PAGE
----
Happy 2020 from Cladrite Radio!

As 2019 comes to a close, all of us at Cladrite Radio would like to wish all our listeners, followers and readers a peaceful and prosperous 2020; we sincerely hope the new year brings you only good things!

We especially want to thank our Patreon supporters, without whom Cladrite Radio simply couldn’t exist. We’re so grateful to each of you for your support.

If you’re a regular listener to Cladrite Radio and would like to help ensure that we remain alive and streaming through 2020 and beyond, please consider visiting our Patreon page. You can sign on for as little as $2 a month, and if you’re already a patron, you might wish to bump up your monthly amount in the new year.

It’s an ongoing struggle for us to cover our monthly expenses (primarily streaming, hosting and licensing fees), and without the support of our listeners, we simply couldn’t continue. So if you enjoy our toe-tapping tunes and the content we share at cladriteradio.com and on social media and would like to help us remain alive and streaming, now’s the perfect time to join us as a Patreon supporter. It’s one new year’s resolution that will pay dividends, and toe-tapping ones at that.

Happy New Year from Your Pals at Cladrite Radio!

Cab Calloway and his orchestra at NYC’s Cotton Club on New Year’s Eve, 1937? That would make for a memorable New Year’s Eve, indeed! Where do we buy our time-machine tickets?

Happy New Year to Cladrite readers and listeners everywhere! If Cladrite Radio goes off the air tomorrow, as we fear it will (it’s out of our hands—see this post for more info), please keep your eyes on this space, where we’ll post any new developments.

Happy New Year -- Cab Calloway and his orchestra at the Cotton Club on New Year's Eve, 1937

Spend New Year’s Eve with the Marxes & the Charleses

What are you doing New Year’s Eve? We’re not referencing the classic song of that name (a favorite of ours, by the way); we’re asking the question. Because Turner Classic Movies has arranged a day of programming that, for our money, negates any need to even think of joining the inebriated hordes who’ll be out on the town, paying too much to have too little fun. Stay home instead, and enjoy the Marx Brothers all day and Nick and Nora Charles (and Asta, too) all night!

The Marx Brothers‘ first—and finest—seven pictures will air (slightly out of order, which is a bit of a head-scratcher) beginning at 8:15 a.m. ET, followed by all six Thin Man movies (which are being shown in proper order) beginning at 8 p.m. ET.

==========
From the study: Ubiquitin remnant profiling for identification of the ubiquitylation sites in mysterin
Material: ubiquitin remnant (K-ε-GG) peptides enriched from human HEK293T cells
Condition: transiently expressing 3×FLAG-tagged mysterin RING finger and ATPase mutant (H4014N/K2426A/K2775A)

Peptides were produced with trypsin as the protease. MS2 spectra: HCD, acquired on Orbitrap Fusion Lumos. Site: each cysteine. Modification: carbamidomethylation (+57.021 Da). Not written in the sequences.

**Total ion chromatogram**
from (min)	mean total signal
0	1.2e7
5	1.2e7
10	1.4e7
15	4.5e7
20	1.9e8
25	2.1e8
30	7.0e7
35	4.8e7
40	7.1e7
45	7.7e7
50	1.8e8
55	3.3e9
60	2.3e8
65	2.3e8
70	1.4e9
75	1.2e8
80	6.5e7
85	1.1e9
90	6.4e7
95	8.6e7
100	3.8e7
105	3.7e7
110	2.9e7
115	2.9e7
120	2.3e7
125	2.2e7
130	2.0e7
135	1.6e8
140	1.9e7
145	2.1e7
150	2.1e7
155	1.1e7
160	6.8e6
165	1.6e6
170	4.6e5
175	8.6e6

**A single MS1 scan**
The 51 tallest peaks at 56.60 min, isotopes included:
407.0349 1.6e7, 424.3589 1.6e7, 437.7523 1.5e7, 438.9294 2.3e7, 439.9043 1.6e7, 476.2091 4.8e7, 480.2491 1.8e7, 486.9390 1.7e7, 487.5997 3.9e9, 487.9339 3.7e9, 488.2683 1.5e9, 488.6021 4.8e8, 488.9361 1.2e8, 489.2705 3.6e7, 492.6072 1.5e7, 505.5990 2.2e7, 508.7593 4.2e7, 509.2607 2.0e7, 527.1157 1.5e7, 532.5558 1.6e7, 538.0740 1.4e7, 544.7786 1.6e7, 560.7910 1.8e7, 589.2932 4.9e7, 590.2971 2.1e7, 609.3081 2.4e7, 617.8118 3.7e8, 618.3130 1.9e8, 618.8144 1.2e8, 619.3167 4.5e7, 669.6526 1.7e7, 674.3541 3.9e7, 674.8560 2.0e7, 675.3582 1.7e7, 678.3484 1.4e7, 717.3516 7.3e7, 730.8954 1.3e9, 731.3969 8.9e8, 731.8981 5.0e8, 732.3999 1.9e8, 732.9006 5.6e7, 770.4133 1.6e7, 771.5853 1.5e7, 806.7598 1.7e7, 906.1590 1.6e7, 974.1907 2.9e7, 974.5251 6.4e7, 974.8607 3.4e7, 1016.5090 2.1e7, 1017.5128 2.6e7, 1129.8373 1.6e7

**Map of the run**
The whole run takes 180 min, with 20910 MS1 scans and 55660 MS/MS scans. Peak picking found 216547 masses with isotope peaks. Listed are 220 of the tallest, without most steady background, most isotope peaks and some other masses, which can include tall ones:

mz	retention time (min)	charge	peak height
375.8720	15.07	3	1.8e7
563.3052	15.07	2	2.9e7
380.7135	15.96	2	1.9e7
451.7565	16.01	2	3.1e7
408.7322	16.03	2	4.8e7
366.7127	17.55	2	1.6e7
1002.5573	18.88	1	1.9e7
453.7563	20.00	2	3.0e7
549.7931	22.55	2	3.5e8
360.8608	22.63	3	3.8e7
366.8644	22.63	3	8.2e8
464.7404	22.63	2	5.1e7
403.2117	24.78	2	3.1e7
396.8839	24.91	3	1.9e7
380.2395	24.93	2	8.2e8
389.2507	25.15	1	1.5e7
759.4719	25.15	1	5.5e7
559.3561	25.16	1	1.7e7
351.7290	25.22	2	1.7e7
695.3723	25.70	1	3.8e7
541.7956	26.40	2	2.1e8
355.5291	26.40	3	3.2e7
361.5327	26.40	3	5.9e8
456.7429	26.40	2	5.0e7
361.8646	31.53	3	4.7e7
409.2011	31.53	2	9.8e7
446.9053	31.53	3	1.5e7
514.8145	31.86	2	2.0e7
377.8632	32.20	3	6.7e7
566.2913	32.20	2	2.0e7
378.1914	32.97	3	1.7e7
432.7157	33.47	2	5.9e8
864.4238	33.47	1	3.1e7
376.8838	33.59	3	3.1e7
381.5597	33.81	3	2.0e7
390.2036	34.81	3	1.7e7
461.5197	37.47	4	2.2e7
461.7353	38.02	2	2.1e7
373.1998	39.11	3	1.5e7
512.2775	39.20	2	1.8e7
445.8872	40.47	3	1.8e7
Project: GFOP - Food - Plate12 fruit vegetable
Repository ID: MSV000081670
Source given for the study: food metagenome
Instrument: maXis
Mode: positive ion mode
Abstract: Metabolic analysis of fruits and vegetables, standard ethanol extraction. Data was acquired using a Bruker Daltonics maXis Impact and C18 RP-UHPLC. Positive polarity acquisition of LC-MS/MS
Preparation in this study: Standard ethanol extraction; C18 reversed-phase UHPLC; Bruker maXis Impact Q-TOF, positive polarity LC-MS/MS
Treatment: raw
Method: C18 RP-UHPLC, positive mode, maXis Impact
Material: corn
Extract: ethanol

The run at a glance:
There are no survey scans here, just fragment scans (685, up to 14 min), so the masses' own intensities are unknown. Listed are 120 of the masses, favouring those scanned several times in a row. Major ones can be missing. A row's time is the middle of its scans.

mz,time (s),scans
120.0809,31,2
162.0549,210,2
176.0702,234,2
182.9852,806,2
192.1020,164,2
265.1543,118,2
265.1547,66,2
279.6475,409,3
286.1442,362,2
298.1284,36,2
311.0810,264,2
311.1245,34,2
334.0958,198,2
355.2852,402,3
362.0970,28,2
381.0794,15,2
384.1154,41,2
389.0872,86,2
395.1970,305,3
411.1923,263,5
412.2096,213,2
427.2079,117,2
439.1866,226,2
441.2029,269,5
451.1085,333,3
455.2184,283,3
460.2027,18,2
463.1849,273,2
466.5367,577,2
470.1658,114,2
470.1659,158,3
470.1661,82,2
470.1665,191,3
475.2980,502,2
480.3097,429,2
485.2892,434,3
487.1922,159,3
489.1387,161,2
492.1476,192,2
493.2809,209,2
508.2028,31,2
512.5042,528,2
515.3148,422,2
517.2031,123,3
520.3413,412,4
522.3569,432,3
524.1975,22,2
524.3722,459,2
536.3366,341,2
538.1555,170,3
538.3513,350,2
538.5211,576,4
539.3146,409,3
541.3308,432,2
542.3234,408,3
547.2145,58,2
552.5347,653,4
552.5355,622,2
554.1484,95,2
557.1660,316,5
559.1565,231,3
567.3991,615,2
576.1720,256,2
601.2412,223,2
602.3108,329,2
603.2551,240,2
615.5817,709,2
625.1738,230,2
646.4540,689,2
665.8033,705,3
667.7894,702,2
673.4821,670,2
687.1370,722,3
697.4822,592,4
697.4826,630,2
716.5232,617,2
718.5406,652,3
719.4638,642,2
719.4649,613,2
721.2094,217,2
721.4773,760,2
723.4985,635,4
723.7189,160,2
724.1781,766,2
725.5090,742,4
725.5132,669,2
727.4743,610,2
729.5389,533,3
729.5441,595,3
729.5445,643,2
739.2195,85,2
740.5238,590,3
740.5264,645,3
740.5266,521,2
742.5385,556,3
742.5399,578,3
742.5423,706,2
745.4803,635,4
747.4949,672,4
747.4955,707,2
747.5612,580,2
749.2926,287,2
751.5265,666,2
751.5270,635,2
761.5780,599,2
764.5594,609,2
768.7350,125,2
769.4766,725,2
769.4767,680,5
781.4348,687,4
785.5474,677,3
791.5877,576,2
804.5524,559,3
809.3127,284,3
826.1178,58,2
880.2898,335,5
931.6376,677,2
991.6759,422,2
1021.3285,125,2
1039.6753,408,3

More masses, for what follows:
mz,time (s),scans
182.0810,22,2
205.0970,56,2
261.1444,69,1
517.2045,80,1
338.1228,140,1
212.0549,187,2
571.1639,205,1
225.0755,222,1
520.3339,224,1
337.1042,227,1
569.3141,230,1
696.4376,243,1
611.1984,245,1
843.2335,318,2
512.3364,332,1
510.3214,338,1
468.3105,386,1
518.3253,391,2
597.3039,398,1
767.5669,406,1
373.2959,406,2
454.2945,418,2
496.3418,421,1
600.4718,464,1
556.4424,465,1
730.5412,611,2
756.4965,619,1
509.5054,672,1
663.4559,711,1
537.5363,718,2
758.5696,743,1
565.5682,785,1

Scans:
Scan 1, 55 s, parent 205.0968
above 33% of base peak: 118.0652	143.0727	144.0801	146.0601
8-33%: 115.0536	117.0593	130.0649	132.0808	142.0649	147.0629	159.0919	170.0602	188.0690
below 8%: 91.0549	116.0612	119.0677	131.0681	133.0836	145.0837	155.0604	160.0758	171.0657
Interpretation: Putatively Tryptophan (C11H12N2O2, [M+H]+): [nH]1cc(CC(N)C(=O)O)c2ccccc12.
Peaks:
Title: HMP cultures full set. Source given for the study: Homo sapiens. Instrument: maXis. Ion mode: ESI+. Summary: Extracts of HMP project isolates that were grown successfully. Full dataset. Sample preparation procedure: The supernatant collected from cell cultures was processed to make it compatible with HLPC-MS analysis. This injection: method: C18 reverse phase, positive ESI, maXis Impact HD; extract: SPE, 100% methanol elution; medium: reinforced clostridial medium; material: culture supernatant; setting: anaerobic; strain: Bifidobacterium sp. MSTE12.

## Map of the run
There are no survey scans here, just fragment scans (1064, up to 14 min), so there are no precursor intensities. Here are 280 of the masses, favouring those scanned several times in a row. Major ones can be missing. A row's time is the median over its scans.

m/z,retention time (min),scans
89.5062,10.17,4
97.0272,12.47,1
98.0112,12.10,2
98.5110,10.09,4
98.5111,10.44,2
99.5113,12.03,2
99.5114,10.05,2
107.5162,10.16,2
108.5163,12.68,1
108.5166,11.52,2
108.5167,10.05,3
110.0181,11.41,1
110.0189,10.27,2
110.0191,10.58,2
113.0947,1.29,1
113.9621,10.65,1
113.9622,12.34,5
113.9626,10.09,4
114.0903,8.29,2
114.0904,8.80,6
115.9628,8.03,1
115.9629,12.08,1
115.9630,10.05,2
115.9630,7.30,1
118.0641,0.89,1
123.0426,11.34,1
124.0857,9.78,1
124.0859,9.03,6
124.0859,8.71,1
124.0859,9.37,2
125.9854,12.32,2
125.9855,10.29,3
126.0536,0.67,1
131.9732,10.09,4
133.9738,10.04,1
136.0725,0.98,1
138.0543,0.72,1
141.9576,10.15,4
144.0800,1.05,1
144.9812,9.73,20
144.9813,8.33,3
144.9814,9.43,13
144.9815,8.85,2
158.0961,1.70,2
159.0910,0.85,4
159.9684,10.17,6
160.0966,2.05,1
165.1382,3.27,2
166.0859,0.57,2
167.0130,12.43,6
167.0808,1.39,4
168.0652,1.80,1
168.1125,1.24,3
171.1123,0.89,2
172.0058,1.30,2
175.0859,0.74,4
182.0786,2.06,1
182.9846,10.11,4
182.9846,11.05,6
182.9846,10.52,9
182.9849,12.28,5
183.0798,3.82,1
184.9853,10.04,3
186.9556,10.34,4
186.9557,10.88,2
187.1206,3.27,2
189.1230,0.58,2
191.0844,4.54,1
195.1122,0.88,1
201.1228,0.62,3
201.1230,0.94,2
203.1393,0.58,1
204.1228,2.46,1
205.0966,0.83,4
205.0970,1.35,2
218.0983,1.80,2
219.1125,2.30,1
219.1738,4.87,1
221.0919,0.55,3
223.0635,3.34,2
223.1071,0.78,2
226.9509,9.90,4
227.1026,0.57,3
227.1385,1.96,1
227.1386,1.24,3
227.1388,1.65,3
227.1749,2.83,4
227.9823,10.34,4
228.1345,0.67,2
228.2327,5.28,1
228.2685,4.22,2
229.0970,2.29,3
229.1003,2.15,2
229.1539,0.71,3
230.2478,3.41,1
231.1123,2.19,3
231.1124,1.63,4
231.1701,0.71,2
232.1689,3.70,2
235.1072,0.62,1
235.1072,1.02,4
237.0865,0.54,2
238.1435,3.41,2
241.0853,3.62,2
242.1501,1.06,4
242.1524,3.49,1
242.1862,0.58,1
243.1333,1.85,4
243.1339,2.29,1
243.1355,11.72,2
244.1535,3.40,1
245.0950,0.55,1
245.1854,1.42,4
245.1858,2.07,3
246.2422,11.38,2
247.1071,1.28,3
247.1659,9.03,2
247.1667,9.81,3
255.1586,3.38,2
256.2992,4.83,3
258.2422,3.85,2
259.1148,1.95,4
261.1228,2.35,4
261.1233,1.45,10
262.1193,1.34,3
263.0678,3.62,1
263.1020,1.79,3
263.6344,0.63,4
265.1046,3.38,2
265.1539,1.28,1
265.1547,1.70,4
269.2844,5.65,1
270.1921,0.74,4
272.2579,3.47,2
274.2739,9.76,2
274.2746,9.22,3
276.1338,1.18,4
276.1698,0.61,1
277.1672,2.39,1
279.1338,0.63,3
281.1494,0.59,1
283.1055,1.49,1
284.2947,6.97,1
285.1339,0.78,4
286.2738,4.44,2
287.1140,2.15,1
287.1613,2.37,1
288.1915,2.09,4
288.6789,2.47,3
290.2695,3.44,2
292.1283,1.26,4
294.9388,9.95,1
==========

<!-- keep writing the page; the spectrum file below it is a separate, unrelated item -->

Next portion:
It’s nearly 23 hours of programming, so you’ll want to get plenty of rest tonight.

New Year's Eve -- Duck Soup and After the Thin Man posters

Ring In the New Year, OTR-style!

A vintage clock that says Happy New YearThe hours remaining in 2014 are dwindling down, and the way we figure it, odds are pretty good that you’re looking to kill a little time right about now.

You’re either stuck at the office on New Year’s Eve, but with precious little to actually do. Or you’re at home, idle in the hours before tonight’s festivities begin.

Either way, you could surely use a pleasing distraction.

As we’ve stated in this space before, we have nothing whatsoever to do with OTRCat, purveyors of audio collections of old-time radio programs. We don’t benefit in any way from offering plugs for them.

But we enjoy listening to old radio programs and we like it that, when major holidays roll around, the good folks at OTRCat make it a practice to offer a round-up of timely broadcasts for the streaming (or, if you prefer, the downloading), absolutely free.

Today, as you might guess, they’ve got a line-up of a half-dozen shows with a New Year theme, and the range of genres and decades is impressive. You can catch everything from comedies (Fibber McGee and Molly, Jack Benny) to mystery-horror (The Whistler) and even westerns (Gunsmoke).

Speaking of The Whistler, we’re sharing that one below, just to whet your appetite—but we strongly recommend you head over to OTRCat.com to see the entire line-up. And why not consider making a purchase of one of their entertaining collections of OTR programs while you’re at it, just to show your appreciation for their seasonal generosity?

The Whistler: “The First Year” (12/31/1947; 29:01)